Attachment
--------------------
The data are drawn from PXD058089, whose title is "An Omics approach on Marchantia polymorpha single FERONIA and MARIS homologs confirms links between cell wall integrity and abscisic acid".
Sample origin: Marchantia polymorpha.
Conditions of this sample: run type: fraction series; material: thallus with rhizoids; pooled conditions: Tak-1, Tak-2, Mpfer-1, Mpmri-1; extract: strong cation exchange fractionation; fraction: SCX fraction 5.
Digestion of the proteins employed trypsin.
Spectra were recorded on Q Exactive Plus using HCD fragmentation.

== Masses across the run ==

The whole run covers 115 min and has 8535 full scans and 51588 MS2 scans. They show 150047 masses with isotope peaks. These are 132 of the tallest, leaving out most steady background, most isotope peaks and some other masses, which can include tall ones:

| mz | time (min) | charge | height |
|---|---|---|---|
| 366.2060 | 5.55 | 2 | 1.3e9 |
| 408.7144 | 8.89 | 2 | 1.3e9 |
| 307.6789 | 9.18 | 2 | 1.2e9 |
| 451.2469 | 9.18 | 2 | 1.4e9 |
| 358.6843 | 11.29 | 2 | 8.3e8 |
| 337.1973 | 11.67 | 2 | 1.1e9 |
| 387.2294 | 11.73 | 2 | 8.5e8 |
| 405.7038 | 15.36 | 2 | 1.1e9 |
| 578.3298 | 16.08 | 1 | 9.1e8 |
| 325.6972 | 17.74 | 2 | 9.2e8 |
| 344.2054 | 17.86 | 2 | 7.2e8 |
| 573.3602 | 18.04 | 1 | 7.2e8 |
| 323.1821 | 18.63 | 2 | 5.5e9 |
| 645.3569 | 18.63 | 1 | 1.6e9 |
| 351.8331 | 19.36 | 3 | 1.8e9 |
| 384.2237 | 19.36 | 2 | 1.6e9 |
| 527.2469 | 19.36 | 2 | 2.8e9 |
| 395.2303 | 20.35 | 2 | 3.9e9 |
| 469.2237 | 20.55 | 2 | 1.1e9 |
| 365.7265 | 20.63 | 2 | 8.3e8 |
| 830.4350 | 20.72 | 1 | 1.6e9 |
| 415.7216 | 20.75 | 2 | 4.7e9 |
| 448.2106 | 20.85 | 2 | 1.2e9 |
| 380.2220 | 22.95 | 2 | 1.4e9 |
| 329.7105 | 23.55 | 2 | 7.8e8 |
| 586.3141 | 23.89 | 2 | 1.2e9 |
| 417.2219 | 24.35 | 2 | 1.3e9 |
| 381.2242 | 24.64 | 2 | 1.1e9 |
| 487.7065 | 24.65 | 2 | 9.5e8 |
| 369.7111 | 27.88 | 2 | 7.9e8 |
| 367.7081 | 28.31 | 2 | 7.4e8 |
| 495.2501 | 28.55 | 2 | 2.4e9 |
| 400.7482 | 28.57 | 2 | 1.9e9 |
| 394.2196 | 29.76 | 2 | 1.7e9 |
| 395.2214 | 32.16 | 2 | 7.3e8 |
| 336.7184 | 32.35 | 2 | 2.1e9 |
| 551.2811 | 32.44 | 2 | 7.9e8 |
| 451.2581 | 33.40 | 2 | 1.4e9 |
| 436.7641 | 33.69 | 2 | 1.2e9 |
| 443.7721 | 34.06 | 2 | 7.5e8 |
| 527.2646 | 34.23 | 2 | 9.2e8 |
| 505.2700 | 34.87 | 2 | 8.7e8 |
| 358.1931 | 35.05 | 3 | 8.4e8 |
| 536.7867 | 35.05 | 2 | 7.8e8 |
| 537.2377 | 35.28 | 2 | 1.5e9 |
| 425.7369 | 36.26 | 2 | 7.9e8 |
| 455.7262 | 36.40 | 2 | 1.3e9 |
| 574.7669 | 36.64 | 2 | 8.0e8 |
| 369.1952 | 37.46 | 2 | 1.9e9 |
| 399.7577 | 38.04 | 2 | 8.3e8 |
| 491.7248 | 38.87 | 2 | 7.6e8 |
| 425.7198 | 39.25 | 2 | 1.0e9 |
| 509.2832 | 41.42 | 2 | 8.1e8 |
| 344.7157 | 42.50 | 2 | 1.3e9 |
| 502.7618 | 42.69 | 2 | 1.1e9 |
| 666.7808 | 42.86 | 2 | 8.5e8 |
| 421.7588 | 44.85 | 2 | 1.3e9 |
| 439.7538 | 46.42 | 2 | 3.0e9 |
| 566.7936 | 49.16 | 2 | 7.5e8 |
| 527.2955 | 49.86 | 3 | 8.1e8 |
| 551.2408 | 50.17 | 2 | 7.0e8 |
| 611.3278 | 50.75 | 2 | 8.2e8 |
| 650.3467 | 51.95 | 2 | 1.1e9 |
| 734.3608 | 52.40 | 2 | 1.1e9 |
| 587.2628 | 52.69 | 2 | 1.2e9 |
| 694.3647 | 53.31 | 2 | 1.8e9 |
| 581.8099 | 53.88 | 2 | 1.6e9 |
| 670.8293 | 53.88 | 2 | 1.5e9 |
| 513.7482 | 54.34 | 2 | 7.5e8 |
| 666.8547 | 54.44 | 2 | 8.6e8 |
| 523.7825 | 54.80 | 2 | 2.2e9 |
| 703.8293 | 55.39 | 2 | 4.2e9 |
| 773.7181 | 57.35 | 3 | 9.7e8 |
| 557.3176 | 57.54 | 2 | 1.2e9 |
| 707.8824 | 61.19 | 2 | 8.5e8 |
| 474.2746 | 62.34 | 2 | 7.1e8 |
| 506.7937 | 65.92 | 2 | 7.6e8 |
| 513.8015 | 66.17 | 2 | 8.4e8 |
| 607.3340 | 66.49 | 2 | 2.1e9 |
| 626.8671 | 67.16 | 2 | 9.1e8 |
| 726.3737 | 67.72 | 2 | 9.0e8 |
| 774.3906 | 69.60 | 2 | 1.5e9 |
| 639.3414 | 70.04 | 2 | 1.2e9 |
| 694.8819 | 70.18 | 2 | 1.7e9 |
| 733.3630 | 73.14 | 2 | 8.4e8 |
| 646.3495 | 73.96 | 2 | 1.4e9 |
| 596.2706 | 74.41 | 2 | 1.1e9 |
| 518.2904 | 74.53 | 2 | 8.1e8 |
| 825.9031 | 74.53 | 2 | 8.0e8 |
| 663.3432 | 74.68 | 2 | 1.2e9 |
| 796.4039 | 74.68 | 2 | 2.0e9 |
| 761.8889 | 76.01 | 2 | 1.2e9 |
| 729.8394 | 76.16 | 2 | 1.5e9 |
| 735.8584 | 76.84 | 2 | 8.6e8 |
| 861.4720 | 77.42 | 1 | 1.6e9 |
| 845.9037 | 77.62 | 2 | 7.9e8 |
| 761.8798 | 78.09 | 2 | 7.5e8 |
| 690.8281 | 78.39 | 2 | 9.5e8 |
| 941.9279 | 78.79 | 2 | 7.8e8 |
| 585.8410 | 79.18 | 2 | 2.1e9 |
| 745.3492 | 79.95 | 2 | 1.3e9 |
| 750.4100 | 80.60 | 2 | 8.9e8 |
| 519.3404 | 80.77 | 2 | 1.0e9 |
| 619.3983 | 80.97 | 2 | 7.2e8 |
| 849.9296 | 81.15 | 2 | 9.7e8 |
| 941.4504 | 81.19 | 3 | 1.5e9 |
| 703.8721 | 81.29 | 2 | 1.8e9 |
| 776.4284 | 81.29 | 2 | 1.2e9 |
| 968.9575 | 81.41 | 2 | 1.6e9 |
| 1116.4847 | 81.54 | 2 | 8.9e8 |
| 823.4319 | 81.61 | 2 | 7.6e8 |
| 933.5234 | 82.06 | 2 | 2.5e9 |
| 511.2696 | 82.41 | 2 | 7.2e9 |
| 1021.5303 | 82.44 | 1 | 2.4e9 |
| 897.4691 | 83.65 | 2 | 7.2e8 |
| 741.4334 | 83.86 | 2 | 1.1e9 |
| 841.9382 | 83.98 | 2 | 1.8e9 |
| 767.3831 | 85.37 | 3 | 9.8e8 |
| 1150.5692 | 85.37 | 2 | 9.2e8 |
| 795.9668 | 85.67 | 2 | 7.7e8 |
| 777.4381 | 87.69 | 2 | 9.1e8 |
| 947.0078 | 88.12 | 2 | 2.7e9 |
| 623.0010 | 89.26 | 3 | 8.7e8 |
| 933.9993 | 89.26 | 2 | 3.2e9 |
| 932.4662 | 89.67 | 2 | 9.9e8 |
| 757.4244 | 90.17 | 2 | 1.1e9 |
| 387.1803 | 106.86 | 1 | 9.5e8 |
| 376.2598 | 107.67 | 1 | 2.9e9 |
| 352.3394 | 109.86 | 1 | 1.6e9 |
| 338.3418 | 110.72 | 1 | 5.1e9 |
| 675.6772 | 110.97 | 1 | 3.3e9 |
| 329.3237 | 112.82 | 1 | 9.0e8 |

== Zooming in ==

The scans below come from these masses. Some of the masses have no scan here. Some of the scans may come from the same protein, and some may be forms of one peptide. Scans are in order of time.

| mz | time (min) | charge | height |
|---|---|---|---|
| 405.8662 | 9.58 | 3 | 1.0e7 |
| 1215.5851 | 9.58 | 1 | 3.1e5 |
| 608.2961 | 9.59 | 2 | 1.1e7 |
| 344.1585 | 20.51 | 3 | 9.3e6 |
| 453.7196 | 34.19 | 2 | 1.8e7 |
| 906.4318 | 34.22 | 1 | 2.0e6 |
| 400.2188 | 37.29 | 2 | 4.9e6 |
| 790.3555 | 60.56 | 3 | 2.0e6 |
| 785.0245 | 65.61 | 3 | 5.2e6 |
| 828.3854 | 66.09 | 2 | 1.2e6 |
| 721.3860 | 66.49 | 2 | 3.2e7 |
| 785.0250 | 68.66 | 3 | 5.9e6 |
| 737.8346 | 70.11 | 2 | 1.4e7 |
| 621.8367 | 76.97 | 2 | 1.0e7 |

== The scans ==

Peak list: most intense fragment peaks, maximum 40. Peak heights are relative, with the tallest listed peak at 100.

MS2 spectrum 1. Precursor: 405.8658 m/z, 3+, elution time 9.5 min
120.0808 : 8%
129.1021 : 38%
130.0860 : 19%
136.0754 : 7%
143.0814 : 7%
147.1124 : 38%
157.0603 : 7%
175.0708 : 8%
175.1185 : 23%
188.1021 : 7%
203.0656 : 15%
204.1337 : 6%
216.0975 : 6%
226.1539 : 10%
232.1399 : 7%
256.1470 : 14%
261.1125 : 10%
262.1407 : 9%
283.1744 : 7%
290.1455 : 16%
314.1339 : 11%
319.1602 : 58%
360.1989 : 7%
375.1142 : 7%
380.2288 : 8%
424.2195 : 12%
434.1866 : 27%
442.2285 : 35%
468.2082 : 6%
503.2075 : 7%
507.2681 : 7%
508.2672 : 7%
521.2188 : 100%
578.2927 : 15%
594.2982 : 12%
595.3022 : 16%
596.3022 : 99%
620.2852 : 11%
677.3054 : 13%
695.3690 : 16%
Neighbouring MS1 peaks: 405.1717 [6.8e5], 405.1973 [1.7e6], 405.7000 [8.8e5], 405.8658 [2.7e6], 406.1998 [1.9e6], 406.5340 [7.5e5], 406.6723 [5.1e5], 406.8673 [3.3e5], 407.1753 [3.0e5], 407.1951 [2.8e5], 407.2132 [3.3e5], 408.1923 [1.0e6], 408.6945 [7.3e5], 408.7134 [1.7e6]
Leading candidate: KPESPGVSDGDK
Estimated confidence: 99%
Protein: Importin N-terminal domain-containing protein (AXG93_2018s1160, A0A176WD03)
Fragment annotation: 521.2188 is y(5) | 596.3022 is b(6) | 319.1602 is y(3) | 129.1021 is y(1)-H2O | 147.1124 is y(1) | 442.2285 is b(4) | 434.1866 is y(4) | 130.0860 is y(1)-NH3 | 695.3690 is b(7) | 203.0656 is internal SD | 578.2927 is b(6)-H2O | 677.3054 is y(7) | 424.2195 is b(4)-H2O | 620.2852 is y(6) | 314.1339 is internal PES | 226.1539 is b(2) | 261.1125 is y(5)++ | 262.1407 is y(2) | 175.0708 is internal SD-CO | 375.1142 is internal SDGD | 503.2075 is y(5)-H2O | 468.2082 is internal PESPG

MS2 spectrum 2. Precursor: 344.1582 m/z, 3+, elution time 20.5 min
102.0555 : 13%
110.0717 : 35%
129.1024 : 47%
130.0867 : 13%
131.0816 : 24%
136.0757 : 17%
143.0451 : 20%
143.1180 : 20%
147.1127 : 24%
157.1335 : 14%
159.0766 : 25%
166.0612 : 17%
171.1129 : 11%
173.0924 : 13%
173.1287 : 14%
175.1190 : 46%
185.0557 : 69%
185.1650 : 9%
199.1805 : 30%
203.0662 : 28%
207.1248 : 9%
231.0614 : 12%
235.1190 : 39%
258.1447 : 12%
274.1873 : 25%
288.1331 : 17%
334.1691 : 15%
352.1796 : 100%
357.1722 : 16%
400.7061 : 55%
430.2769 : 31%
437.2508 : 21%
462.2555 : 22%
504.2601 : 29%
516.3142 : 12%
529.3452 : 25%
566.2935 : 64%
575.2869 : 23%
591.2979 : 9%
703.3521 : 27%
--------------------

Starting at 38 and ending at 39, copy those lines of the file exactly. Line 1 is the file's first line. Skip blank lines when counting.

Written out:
| 487.7065 | 24.65 | 2 | 9.5e8 |
| 369.7111 | 27.88 | 2 | 7.9e8 |